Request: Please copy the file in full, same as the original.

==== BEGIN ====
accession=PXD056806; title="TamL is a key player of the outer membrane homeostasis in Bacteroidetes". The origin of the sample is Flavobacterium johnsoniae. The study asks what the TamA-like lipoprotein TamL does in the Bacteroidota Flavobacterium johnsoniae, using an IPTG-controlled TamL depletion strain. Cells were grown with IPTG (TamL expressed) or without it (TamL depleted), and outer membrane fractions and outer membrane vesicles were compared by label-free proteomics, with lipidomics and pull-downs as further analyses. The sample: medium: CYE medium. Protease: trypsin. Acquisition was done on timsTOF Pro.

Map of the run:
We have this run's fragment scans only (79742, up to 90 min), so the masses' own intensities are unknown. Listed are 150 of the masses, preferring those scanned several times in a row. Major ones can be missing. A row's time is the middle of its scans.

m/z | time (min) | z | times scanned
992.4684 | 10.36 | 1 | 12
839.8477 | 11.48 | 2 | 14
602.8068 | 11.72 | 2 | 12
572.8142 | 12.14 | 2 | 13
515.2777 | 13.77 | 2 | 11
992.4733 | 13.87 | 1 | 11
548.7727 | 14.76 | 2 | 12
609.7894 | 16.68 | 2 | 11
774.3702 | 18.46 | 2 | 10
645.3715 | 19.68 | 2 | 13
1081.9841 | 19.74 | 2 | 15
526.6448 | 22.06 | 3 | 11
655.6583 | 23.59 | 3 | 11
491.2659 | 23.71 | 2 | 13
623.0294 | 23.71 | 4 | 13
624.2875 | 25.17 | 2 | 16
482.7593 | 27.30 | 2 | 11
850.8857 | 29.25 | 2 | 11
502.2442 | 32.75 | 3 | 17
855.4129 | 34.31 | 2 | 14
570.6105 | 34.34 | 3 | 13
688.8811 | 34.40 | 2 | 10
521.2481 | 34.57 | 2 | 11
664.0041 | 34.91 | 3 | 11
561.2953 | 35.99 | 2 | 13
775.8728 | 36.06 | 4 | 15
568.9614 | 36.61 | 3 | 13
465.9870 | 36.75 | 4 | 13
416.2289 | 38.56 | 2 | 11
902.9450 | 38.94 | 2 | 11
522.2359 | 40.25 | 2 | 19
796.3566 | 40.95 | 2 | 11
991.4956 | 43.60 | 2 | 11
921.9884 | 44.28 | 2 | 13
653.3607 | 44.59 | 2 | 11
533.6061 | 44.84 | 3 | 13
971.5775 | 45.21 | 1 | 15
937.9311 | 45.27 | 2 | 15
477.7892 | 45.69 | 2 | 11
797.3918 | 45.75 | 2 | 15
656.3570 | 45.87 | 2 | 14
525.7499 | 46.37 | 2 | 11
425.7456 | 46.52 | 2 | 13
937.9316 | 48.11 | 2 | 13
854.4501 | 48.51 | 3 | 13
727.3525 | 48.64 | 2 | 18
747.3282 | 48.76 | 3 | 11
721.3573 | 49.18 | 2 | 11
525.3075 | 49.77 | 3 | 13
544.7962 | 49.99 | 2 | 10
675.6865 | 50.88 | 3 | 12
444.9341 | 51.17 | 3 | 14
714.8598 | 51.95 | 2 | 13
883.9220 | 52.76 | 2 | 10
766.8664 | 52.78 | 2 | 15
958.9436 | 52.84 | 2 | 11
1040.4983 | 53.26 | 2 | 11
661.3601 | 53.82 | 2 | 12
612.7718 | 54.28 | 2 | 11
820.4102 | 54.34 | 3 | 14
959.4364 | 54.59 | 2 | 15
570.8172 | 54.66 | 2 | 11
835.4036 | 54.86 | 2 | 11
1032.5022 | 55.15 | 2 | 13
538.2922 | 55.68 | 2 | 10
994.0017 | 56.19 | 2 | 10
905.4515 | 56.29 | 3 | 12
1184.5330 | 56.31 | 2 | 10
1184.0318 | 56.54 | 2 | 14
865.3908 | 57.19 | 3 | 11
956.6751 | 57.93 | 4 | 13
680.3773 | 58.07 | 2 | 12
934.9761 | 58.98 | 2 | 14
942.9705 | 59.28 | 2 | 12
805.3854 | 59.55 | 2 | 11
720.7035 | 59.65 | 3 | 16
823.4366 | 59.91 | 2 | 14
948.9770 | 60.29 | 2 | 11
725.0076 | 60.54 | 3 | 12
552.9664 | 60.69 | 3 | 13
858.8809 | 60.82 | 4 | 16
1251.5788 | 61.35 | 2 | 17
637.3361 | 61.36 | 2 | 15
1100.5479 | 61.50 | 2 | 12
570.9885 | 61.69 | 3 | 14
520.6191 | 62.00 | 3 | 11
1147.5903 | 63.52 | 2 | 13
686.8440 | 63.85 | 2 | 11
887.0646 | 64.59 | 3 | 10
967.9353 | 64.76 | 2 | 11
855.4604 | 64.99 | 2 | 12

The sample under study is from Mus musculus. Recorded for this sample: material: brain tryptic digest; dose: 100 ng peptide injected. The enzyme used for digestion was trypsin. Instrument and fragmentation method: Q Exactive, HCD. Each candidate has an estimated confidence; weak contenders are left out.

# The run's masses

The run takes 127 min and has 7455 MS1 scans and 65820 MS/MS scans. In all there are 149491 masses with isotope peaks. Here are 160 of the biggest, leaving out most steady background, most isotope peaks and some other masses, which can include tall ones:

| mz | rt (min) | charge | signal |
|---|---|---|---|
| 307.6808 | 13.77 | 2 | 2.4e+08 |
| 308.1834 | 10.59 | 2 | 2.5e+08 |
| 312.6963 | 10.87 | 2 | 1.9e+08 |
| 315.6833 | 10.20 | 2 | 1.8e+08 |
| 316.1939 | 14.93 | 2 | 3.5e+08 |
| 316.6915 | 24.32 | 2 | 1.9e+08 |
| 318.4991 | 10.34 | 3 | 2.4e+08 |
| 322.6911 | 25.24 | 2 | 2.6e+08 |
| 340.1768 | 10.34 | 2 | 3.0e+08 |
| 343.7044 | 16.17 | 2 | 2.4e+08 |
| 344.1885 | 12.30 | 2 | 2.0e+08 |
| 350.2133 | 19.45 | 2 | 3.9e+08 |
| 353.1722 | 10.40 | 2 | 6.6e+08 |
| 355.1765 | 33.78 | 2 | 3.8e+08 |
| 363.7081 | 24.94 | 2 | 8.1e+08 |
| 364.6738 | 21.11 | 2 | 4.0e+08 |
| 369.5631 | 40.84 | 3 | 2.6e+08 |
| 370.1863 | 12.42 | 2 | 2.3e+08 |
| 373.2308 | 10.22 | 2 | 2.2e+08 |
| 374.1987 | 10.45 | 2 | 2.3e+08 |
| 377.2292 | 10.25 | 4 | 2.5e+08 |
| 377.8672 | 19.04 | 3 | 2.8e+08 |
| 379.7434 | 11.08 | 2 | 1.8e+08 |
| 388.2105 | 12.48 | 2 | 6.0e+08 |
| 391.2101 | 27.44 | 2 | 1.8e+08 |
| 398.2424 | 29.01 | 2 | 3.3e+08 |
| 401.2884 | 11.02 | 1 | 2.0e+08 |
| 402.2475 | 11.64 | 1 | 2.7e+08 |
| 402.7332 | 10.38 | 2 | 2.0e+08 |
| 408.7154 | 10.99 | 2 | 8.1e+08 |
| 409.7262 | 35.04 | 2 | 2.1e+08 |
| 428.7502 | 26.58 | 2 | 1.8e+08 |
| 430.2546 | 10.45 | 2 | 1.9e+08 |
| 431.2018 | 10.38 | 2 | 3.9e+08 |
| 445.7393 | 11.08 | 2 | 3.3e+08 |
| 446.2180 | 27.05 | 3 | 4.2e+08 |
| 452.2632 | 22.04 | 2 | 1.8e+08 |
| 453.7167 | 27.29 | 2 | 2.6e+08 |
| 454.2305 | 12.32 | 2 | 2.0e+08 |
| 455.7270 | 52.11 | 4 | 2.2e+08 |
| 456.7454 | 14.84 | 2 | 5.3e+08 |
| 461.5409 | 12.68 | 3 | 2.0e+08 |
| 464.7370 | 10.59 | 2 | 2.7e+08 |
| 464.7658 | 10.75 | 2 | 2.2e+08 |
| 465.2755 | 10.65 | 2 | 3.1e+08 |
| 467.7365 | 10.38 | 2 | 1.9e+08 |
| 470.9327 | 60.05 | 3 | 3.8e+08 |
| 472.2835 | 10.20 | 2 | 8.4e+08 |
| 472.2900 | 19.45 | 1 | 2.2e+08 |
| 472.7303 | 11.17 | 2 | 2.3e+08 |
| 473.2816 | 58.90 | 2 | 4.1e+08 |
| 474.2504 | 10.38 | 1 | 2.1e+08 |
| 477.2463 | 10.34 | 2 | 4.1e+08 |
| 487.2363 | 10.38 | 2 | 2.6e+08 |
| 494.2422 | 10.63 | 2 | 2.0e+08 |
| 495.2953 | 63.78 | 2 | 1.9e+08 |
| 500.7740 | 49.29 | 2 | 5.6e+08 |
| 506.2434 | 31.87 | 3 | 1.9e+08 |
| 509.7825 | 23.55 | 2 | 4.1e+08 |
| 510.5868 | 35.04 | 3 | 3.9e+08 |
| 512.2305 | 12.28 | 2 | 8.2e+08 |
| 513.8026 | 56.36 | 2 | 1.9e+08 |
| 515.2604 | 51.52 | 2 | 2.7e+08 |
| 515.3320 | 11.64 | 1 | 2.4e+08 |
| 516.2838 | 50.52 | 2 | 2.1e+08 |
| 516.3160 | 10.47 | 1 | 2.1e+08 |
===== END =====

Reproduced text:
accession=PXD056806; title="TamL is a key player of the outer membrane homeostasis in Bacteroidetes". The origin of the sample is Flavobacterium johnsoniae. The study asks what the TamA-like lipoprotein TamL does in the Bacteroidota Flavobacterium johnsoniae, using an IPTG-controlled TamL depletion strain. Cells were grown with IPTG (TamL expressed) or without it (TamL depleted), and outer membrane fractions and outer membrane vesicles were compared by label-free proteomics, with lipidomics and pull-downs as further analyses. The sample: medium: CYE medium. Protease: trypsin. Acquisition was done on timsTOF Pro.

Map of the run:
We have this run's fragment scans only (79742, up to 90 min), so the masses' own intensities are unknown. Listed are 150 of the masses, preferring those scanned several times in a row. Major ones can be missing. A row's time is the middle of its scans.

m/z | time (min) | z | times scanned
992.4684 | 10.36 | 1 | 12
839.8477 | 11.48 | 2 | 14
602.8068 | 11.72 | 2 | 12
572.8142 | 12.14 | 2 | 13
515.2777 | 13.77 | 2 | 11
992.4733 | 13.87 | 1 | 11
548.7727 | 14.76 | 2 | 12
609.7894 | 16.68 | 2 | 11
774.3702 | 18.46 | 2 | 10
645.3715 | 19.68 | 2 | 13
1081.9841 | 19.74 | 2 | 15
526.6448 | 22.06 | 3 | 11
655.6583 | 23.59 | 3 | 11
491.2659 | 23.71 | 2 | 13
623.0294 | 23.71 | 4 | 13
624.2875 | 25.17 | 2 | 16
482.7593 | 27.30 | 2 | 11
850.8857 | 29.25 | 2 | 11
502.2442 | 32.75 | 3 | 17
855.4129 | 34.31 | 2 | 14
570.6105 | 34.34 | 3 | 13
688.8811 | 34.40 | 2 | 10
521.2481 | 34.57 | 2 | 11
664.0041 | 34.91 | 3 | 11
561.2953 | 35.99 | 2 | 13
775.8728 | 36.06 | 4 | 15
568.9614 | 36.61 | 3 | 13
465.9870 | 36.75 | 4 | 13
416.2289 | 38.56 | 2 | 11
902.9450 | 38.94 | 2 | 11
522.2359 | 40.25 | 2 | 19
796.3566 | 40.95 | 2 | 11
991.4956 | 43.60 | 2 | 11
921.9884 | 44.28 | 2 | 13
653.3607 | 44.59 | 2 | 11
533.6061 | 44.84 | 3 | 13
971.5775 | 45.21 | 1 | 15
937.9311 | 45.27 | 2 | 15
477.7892 | 45.69 | 2 | 11
797.3918 | 45.75 | 2 | 15
656.3570 | 45.87 | 2 | 14
525.7499 | 46.37 | 2 | 11
425.7456 | 46.52 | 2 | 13
937.9316 | 48.11 | 2 | 13
854.4501 | 48.51 | 3 | 13
727.3525 | 48.64 | 2 | 18
747.3282 | 48.76 | 3 | 11
721.3573 | 49.18 | 2 | 11
525.3075 | 49.77 | 3 | 13
544.7962 | 49.99 | 2 | 10
675.6865 | 50.88 | 3 | 12
444.9341 | 51.17 | 3 | 14
714.8598 | 51.95 | 2 | 13
883.9220 | 52.76 | 2 | 10
766.8664 | 52.78 | 2 | 15
958.9436 | 52.84 | 2 | 11
1040.4983 | 53.26 | 2 | 11
661.3601 | 53.82 | 2 | 12
612.7718 | 54.28 | 2 | 11
820.4102 | 54.34 | 3 | 14
959.4364 | 54.59 | 2 | 15
570.8172 | 54.66 | 2 | 11
835.4036 | 54.86 | 2 | 11
1032.5022 | 55.15 | 2 | 13
538.2922 | 55.68 | 2 | 10
994.0017 | 56.19 | 2 | 10
905.4515 | 56.29 | 3 | 12
1184.5330 | 56.31 | 2 | 10
1184.0318 | 56.54 | 2 | 14
865.3908 | 57.19 | 3 | 11
956.6751 | 57.93 | 4 | 13
680.3773 | 58.07 | 2 | 12
934.9761 | 58.98 | 2 | 14
942.9705 | 59.28 | 2 | 12
805.3854 | 59.55 | 2 | 11
720.7035 | 59.65 | 3 | 16
823.4366 | 59.91 | 2 | 14
948.9770 | 60.29 | 2 | 11
725.0076 | 60.54 | 3 | 12
552.9664 | 60.69 | 3 | 13
858.8809 | 60.82 | 4 | 16
1251.5788 | 61.35 | 2 | 17
637.3361 | 61.36 | 2 | 15
1100.5479 | 61.50 | 2 | 12
570.9885 | 61.69 | 3 | 14
520.6191 | 62.00 | 3 | 11
1147.5903 | 63.52 | 2 | 13
686.8440 | 63.85 | 2 | 11
887.0646 | 64.59 | 3 | 10
967.9353 | 64.76 | 2 | 11
855.4604 | 64.99 | 2 | 12

The sample under study is from Mus musculus. Recorded for this sample: material: brain tryptic digest; dose: 100 ng peptide injected. The enzyme used for digestion was trypsin. Instrument and fragmentation method: Q Exactive, HCD. Each candidate has an estimated confidence; weak contenders are left out.

# The run's masses

The run takes 127 min and has 7455 MS1 scans and 65820 MS/MS scans. In all there are 149491 masses with isotope peaks. Here are 160 of the biggest, leaving out most steady background, most isotope peaks and some other masses, which can include tall ones:

| mz | rt (min) | charge | signal |
|---|---|---|---|
| 307.6808 | 13.77 | 2 | 2.4e+08 |
| 308.1834 | 10.59 | 2 | 2.5e+08 |
| 312.6963 | 10.87 | 2 | 1.9e+08 |
| 315.6833 | 10.20 | 2 | 1.8e+08 |
| 316.1939 | 14.93 | 2 | 3.5e+08 |
| 316.6915 | 24.32 | 2 | 1.9e+08 |
| 318.4991 | 10.34 | 3 | 2.4e+08 |
| 322.6911 | 25.24 | 2 | 2.6e+08 |
| 340.1768 | 10.34 | 2 | 3.0e+08 |
| 343.7044 | 16.17 | 2 | 2.4e+08 |
| 344.1885 | 12.30 | 2 | 2.0e+08 |
| 350.2133 | 19.45 | 2 | 3.9e+08 |
| 353.1722 | 10.40 | 2 | 6.6e+08 |
| 355.1765 | 33.78 | 2 | 3.8e+08 |
| 363.7081 | 24.94 | 2 | 8.1e+08 |
| 364.6738 | 21.11 | 2 | 4.0e+08 |
| 369.5631 | 40.84 | 3 | 2.6e+08 |
| 370.1863 | 12.42 | 2 | 2.3e+08 |
| 373.2308 | 10.22 | 2 | 2.2e+08 |
| 374.1987 | 10.45 | 2 | 2.3e+08 |
| 377.2292 | 10.25 | 4 | 2.5e+08 |
| 377.8672 | 19.04 | 3 | 2.8e+08 |
| 379.7434 | 11.08 | 2 | 1.8e+08 |
| 388.2105 | 12.48 | 2 | 6.0e+08 |
| 391.2101 | 27.44 | 2 | 1.8e+08 |
| 398.2424 | 29.01 | 2 | 3.3e+08 |
| 401.2884 | 11.02 | 1 | 2.0e+08 |
| 402.2475 | 11.64 | 1 | 2.7e+08 |
| 402.7332 | 10.38 | 2 | 2.0e+08 |
| 408.7154 | 10.99 | 2 | 8.1e+08 |
| 409.7262 | 35.04 | 2 | 2.1e+08 |
| 428.7502 | 26.58 | 2 | 1.8e+08 |
| 430.2546 | 10.45 | 2 | 1.9e+08 |
| 431.2018 | 10.38 | 2 | 3.9e+08 |
| 445.7393 | 11.08 | 2 | 3.3e+08 |
| 446.2180 | 27.05 | 3 | 4.2e+08 |
| 452.2632 | 22.04 | 2 | 1.8e+08 |
| 453.7167 | 27.29 | 2 | 2.6e+08 |
| 454.2305 | 12.32 | 2 | 2.0e+08 |
| 455.7270 | 52.11 | 4 | 2.2e+08 |
| 456.7454 | 14.84 | 2 | 5.3e+08 |
| 461.5409 | 12.68 | 3 | 2.0e+08 |
| 464.7370 | 10.59 | 2 | 2.7e+08 |
| 464.7658 | 10.75 | 2 | 2.2e+08 |
| 465.2755 | 10.65 | 2 | 3.1e+08 |
| 467.7365 | 10.38 | 2 | 1.9e+08 |
| 470.9327 | 60.05 | 3 | 3.8e+08 |
| 472.2835 | 10.20 | 2 | 8.4e+08 |
| 472.2900 | 19.45 | 1 | 2.2e+08 |
| 472.7303 | 11.17 | 2 | 2.3e+08 |
| 473.2816 | 58.90 | 2 | 4.1e+08 |
| 474.2504 | 10.38 | 1 | 2.1e+08 |
| 477.2463 | 10.34 | 2 | 4.1e+08 |
| 487.2363 | 10.38 | 2 | 2.6e+08 |
| 494.2422 | 10.63 | 2 | 2.0e+08 |
| 495.2953 | 63.78 | 2 | 1.9e+08 |
| 500.7740 | 49.29 | 2 | 5.6e+08 |
| 506.2434 | 31.87 | 3 | 1.9e+08 |
| 509.7825 | 23.55 | 2 | 4.1e+08 |
| 510.5868 | 35.04 | 3 | 3.9e+08 |
| 512.2305 | 12.28 | 2 | 8.2e+08 |
| 513.8026 | 56.36 | 2 | 1.9e+08 |
| 515.2604 | 51.52 | 2 | 2.7e+08 |
| 515.3320 | 11.64 | 1 | 2.4e+08 |
| 516.2838 | 50.52 | 2 | 2.1e+08 |
| 516.3160 | 10.47 | 1 | 2.1e+08 |